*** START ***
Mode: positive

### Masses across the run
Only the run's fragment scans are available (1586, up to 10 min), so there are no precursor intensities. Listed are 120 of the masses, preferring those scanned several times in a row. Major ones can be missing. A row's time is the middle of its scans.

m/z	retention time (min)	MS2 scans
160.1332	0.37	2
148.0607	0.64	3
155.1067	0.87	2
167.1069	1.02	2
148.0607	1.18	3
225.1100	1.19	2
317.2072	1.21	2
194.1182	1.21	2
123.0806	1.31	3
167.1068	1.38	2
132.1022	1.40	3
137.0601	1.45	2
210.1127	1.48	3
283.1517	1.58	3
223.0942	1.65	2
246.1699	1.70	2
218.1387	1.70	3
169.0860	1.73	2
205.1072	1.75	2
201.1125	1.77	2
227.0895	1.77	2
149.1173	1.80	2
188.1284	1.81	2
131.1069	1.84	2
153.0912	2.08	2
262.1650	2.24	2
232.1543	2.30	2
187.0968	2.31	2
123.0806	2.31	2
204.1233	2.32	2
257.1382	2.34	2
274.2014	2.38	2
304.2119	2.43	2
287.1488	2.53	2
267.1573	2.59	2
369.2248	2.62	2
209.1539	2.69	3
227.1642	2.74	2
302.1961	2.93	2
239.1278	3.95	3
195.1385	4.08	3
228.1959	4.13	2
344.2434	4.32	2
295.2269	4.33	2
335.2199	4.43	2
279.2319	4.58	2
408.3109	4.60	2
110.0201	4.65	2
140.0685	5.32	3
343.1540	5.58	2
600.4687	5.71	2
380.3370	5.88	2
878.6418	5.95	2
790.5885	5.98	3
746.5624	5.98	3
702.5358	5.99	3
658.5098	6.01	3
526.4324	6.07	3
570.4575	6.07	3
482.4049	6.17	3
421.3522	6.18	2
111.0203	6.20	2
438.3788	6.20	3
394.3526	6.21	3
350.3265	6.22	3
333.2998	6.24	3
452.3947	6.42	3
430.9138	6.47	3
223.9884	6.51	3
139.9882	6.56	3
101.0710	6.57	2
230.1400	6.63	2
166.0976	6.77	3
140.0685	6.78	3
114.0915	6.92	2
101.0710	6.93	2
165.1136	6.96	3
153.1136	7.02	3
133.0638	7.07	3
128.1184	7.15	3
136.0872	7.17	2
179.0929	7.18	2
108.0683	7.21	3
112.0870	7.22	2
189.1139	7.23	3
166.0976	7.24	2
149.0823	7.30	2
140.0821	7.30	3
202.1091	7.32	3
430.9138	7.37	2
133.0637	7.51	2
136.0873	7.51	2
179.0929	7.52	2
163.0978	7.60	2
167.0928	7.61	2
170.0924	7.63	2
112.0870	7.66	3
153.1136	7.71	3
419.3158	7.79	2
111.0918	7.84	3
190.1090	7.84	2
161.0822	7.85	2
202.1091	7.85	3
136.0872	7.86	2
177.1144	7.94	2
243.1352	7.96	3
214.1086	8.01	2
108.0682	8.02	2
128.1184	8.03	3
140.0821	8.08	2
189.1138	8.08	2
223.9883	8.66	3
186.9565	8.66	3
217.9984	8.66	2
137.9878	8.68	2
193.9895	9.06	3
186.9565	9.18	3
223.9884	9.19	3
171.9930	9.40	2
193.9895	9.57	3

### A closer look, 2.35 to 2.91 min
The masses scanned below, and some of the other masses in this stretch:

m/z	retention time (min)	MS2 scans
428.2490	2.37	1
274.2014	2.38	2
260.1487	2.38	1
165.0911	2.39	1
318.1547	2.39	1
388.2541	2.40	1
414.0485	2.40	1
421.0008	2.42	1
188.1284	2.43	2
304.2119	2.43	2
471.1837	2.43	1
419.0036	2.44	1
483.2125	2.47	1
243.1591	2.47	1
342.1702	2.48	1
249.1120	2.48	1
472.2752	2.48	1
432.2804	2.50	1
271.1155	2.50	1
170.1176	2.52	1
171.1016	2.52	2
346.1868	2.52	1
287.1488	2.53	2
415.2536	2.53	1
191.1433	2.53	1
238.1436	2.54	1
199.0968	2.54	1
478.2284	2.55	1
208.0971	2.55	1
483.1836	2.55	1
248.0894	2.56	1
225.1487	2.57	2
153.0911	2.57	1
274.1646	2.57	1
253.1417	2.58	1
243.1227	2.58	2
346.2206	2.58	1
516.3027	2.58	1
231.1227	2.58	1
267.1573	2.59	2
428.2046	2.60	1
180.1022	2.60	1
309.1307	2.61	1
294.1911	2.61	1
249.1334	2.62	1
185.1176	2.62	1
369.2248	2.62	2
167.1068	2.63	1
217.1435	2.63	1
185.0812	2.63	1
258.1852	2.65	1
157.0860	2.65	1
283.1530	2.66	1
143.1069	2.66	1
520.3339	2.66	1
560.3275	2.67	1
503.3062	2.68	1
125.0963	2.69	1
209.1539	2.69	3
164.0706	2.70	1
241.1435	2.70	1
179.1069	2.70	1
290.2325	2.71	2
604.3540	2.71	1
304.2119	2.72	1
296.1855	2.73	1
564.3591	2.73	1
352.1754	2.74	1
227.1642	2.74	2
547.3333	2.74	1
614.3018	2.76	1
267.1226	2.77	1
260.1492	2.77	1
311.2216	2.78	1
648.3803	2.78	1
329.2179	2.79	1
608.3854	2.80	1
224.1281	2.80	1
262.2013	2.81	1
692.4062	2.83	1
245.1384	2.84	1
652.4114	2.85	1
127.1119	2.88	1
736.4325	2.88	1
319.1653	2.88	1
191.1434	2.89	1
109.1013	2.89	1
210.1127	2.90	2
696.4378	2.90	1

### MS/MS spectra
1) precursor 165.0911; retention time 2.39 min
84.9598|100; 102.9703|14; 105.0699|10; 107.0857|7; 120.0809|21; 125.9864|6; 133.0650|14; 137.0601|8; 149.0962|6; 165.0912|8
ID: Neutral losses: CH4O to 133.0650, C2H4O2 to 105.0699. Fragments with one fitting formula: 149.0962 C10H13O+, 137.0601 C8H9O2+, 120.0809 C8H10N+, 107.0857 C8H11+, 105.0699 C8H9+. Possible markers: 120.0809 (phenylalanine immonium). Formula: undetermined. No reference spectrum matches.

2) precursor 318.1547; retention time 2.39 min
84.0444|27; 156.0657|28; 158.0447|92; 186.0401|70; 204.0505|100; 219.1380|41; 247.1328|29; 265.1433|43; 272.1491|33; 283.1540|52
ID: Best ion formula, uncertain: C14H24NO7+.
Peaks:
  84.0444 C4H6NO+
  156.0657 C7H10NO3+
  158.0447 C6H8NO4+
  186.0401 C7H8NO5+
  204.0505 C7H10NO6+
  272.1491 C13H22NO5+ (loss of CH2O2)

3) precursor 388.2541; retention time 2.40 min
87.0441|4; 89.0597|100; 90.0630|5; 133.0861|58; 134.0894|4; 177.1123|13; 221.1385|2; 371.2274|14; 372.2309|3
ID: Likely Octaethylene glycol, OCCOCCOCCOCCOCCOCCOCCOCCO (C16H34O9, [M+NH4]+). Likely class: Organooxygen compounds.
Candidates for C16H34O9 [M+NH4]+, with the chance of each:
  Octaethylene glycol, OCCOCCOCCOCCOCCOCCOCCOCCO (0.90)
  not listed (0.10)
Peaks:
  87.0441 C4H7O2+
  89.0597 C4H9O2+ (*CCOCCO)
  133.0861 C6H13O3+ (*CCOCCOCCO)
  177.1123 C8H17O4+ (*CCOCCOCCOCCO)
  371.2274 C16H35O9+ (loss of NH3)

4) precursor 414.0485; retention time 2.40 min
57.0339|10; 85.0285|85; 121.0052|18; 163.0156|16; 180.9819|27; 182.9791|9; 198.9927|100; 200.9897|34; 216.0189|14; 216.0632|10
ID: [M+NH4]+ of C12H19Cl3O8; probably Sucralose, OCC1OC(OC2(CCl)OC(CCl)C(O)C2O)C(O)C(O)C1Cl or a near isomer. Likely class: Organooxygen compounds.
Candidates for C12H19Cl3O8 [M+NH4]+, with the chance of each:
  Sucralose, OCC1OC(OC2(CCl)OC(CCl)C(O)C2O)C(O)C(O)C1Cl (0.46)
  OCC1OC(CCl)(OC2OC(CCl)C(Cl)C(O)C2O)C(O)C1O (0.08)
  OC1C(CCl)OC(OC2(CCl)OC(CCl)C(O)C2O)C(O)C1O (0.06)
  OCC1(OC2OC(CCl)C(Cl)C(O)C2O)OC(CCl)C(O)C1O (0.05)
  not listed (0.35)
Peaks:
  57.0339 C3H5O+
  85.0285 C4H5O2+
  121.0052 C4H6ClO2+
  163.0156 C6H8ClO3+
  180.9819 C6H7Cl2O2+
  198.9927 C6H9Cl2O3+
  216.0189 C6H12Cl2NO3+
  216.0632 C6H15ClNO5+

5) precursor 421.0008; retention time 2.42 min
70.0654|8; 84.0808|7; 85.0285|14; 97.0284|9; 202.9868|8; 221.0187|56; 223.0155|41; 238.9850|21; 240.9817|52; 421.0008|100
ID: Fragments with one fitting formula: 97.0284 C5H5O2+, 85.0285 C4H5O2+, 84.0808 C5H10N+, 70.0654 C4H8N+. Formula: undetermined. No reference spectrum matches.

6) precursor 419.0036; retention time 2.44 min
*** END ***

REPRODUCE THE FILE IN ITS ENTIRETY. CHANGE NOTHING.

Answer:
Mode: positive

### Masses across the run
Only the run's fragment scans are available (1586, up to 10 min), so there are no precursor intensities. Listed are 120 of the masses, preferring those scanned several times in a row. Major ones can be missing. A row's time is the middle of its scans.

m/z	retention time (min)	MS2 scans
160.1332	0.37	2
148.0607	0.64	3
155.1067	0.87	2
167.1069	1.02	2
148.0607	1.18	3
225.1100	1.19	2
317.2072	1.21	2
194.1182	1.21	2
123.0806	1.31	3
167.1068	1.38	2
132.1022	1.40	3
137.0601	1.45	2
210.1127	1.48	3
283.1517	1.58	3
223.0942	1.65	2
246.1699	1.70	2
218.1387	1.70	3
169.0860	1.73	2
205.1072	1.75	2
201.1125	1.77	2
227.0895	1.77	2
149.1173	1.80	2
188.1284	1.81	2
131.1069	1.84	2
153.0912	2.08	2
262.1650	2.24	2
232.1543	2.30	2
187.0968	2.31	2
123.0806	2.31	2
204.1233	2.32	2
257.1382	2.34	2
274.2014	2.38	2
304.2119	2.43	2
287.1488	2.53	2
267.1573	2.59	2
369.2248	2.62	2
209.1539	2.69	3
227.1642	2.74	2
302.1961	2.93	2
239.1278	3.95	3
195.1385	4.08	3
228.1959	4.13	2
344.2434	4.32	2
295.2269	4.33	2
335.2199	4.43	2
279.2319	4.58	2
408.3109	4.60	2
110.0201	4.65	2
140.0685	5.32	3
343.1540	5.58	2
600.4687	5.71	2
380.3370	5.88	2
878.6418	5.95	2
790.5885	5.98	3
746.5624	5.98	3
702.5358	5.99	3
658.5098	6.01	3
526.4324	6.07	3
570.4575	6.07	3
482.4049	6.17	3
421.3522	6.18	2
111.0203	6.20	2
438.3788	6.20	3
394.3526	6.21	3
350.3265	6.22	3
333.2998	6.24	3
452.3947	6.42	3
430.9138	6.47	3
223.9884	6.51	3
139.9882	6.56	3
101.0710	6.57	2
230.1400	6.63	2
166.0976	6.77	3
140.0685	6.78	3
114.0915	6.92	2
101.0710	6.93	2
165.1136	6.96	3
153.1136	7.02	3
133.0638	7.07	3
128.1184	7.15	3
136.0872	7.17	2
179.0929	7.18	2
108.0683	7.21	3
112.0870	7.22	2
189.1139	7.23	3
166.0976	7.24	2
149.0823	7.30	2
140.0821	7.30	3
202.1091	7.32	3
430.9138	7.37	2
133.0637	7.51	2
136.0873	7.51	2
179.0929	7.52	2
163.0978	7.60	2
167.0928	7.61	2
170.0924	7.63	2
112.0870	7.66	3
153.1136	7.71	3
419.3158	7.79	2
111.0918	7.84	3
190.1090	7.84	2
161.0822	7.85	2
202.1091	7.85	3
136.0872	7.86	2
177.1144	7.94	2
243.1352	7.96	3
214.1086	8.01	2
108.0682	8.02	2
128.1184	8.03	3
140.0821	8.08	2
189.1138	8.08	2
223.9883	8.66	3
186.9565	8.66	3
217.9984	8.66	2
137.9878	8.68	2
193.9895	9.06	3
186.9565	9.18	3
223.9884	9.19	3
171.9930	9.40	2
193.9895	9.57	3

### A closer look, 2.35 to 2.91 min
The masses scanned below, and some of the other masses in this stretch:

m/z	retention time (min)	MS2 scans
428.2490	2.37	1
274.2014	2.38	2
260.1487	2.38	1
165.0911	2.39	1
318.1547	2.39	1
388.2541	2.40	1
414.0485	2.40	1
421.0008	2.42	1
188.1284	2.43	2
304.2119	2.43	2
471.1837	2.43	1
419.0036	2.44	1
483.2125	2.47	1
243.1591	2.47	1
342.1702	2.48	1
249.1120	2.48	1
472.2752	2.48	1
432.2804	2.50	1
271.1155	2.50	1
170.1176	2.52	1
171.1016	2.52	2
346.1868	2.52	1
287.1488	2.53	2
415.2536	2.53	1
191.1433	2.53	1
238.1436	2.54	1
199.0968	2.54	1
478.2284	2.55	1
208.0971	2.55	1
483.1836	2.55	1
248.0894	2.56	1
225.1487	2.57	2
153.0911	2.57	1
274.1646	2.57	1
253.1417	2.58	1
243.1227	2.58	2
346.2206	2.58	1
516.3027	2.58	1
231.1227	2.58	1
267.1573	2.59	2
428.2046	2.60	1
180.1022	2.60	1
309.1307	2.61	1
294.1911	2.61	1
249.1334	2.62	1
185.1176	2.62	1
369.2248	2.62	2
167.1068	2.63	1
217.1435	2.63	1
185.0812	2.63	1
258.1852	2.65	1
157.0860	2.65	1
283.1530	2.66	1
143.1069	2.66	1
520.3339	2.66	1
560.3275	2.67	1
503.3062	2.68	1
125.0963	2.69	1
209.1539	2.69	3
164.0706	2.70	1
241.1435	2.70	1
179.1069	2.70	1
290.2325	2.71	2
604.3540	2.71	1
304.2119	2.72	1
296.1855	2.73	1
564.3591	2.73	1
352.1754	2.74	1
227.1642	2.74	2
547.3333	2.74	1
614.3018	2.76	1
267.1226	2.77	1
260.1492	2.77	1
311.2216	2.78	1
648.3803	2.78	1
329.2179	2.79	1
608.3854	2.80	1
224.1281	2.80	1
262.2013	2.81	1
692.4062	2.83	1
245.1384	2.84	1
652.4114	2.85	1
127.1119	2.88	1
736.4325	2.88	1
319.1653	2.88	1
191.1434	2.89	1
109.1013	2.89	1
210.1127	2.90	2
696.4378	2.90	1

### MS/MS spectra
1) precursor 165.0911; retention time 2.39 min
84.9598|100; 102.9703|14; 105.0699|10; 107.0857|7; 120.0809|21; 125.9864|6; 133.0650|14; 137.0601|8; 149.0962|6; 165.0912|8
ID: Neutral losses: CH4O to 133.0650, C2H4O2 to 105.0699. Fragments with one fitting formula: 149.0962 C10H13O+, 137.0601 C8H9O2+, 120.0809 C8H10N+, 107.0857 C8H11+, 105.0699 C8H9+. Possible markers: 120.0809 (phenylalanine immonium). Formula: undetermined. No reference spectrum matches.

2) precursor 318.1547; retention time 2.39 min
84.0444|27; 156.0657|28; 158.0447|92; 186.0401|70; 204.0505|100; 219.1380|41; 247.1328|29; 265.1433|43; 272.1491|33; 283.1540|52
ID: Best ion formula, uncertain: C14H24NO7+.
Peaks:
  84.0444 C4H6NO+
  156.0657 C7H10NO3+
  158.0447 C6H8NO4+
  186.0401 C7H8NO5+
  204.0505 C7H10NO6+
  272.1491 C13H22NO5+ (loss of CH2O2)

3) precursor 388.2541; retention time 2.40 min
87.0441|4; 89.0597|100; 90.0630|5; 133.0861|58; 134.0894|4; 177.1123|13; 221.1385|2; 371.2274|14; 372.2309|3
ID: Likely Octaethylene glycol, OCCOCCOCCOCCOCCOCCOCCOCCO (C16H34O9, [M+NH4]+). Likely class: Organooxygen compounds.
Candidates for C16H34O9 [M+NH4]+, with the chance of each:
  Octaethylene glycol, OCCOCCOCCOCCOCCOCCOCCOCCO (0.90)
  not listed (0.10)
Peaks:
  87.0441 C4H7O2+
  89.0597 C4H9O2+ (*CCOCCO)
  133.0861 C6H13O3+ (*CCOCCOCCO)
  177.1123 C8H17O4+ (*CCOCCOCCOCCO)
  371.2274 C16H35O9+ (loss of NH3)

4) precursor 414.0485; retention time 2.40 min
57.0339|10; 85.0285|85; 121.0052|18; 163.0156|16; 180.9819|27; 182.9791|9; 198.9927|100; 200.9897|34; 216.0189|14; 216.0632|10
ID: [M+NH4]+ of C12H19Cl3O8; probably Sucralose, OCC1OC(OC2(CCl)OC(CCl)C(O)C2O)C(O)C(O)C1Cl or a near isomer. Likely class: Organooxygen compounds.
Candidates for C12H19Cl3O8 [M+NH4]+, with the chance of each:
  Sucralose, OCC1OC(OC2(CCl)OC(CCl)C(O)C2O)C(O)C(O)C1Cl (0.46)
  OCC1OC(CCl)(OC2OC(CCl)C(Cl)C(O)C2O)C(O)C1O (0.08)
  OC1C(CCl)OC(OC2(CCl)OC(CCl)C(O)C2O)C(O)C1O (0.06)
  OCC1(OC2OC(CCl)C(Cl)C(O)C2O)OC(CCl)C(O)C1O (0.05)
  not listed (0.35)
Peaks:
  57.0339 C3H5O+
  85.0285 C4H5O2+
  121.0052 C4H6ClO2+
  163.0156 C6H8ClO3+
  180.9819 C6H7Cl2O2+
  198.9927 C6H9Cl2O3+
  216.0189 C6H12Cl2NO3+
  216.0632 C6H15ClNO5+

5) precursor 421.0008; retention time 2.42 min
70.0654|8; 84.0808|7; 85.0285|14; 97.0284|9; 202.9868|8; 221.0187|56; 223.0155|41; 238.9850|21; 240.9817|52; 421.0008|100
ID: Fragments with one fitting formula: 97.0284 C5H5O2+, 85.0285 C4H5O2+, 84.0808 C5H10N+, 70.0654 C4H8N+. Formula: undetermined. No reference spectrum matches.

6) precursor 419.0036; retention time 2.44 min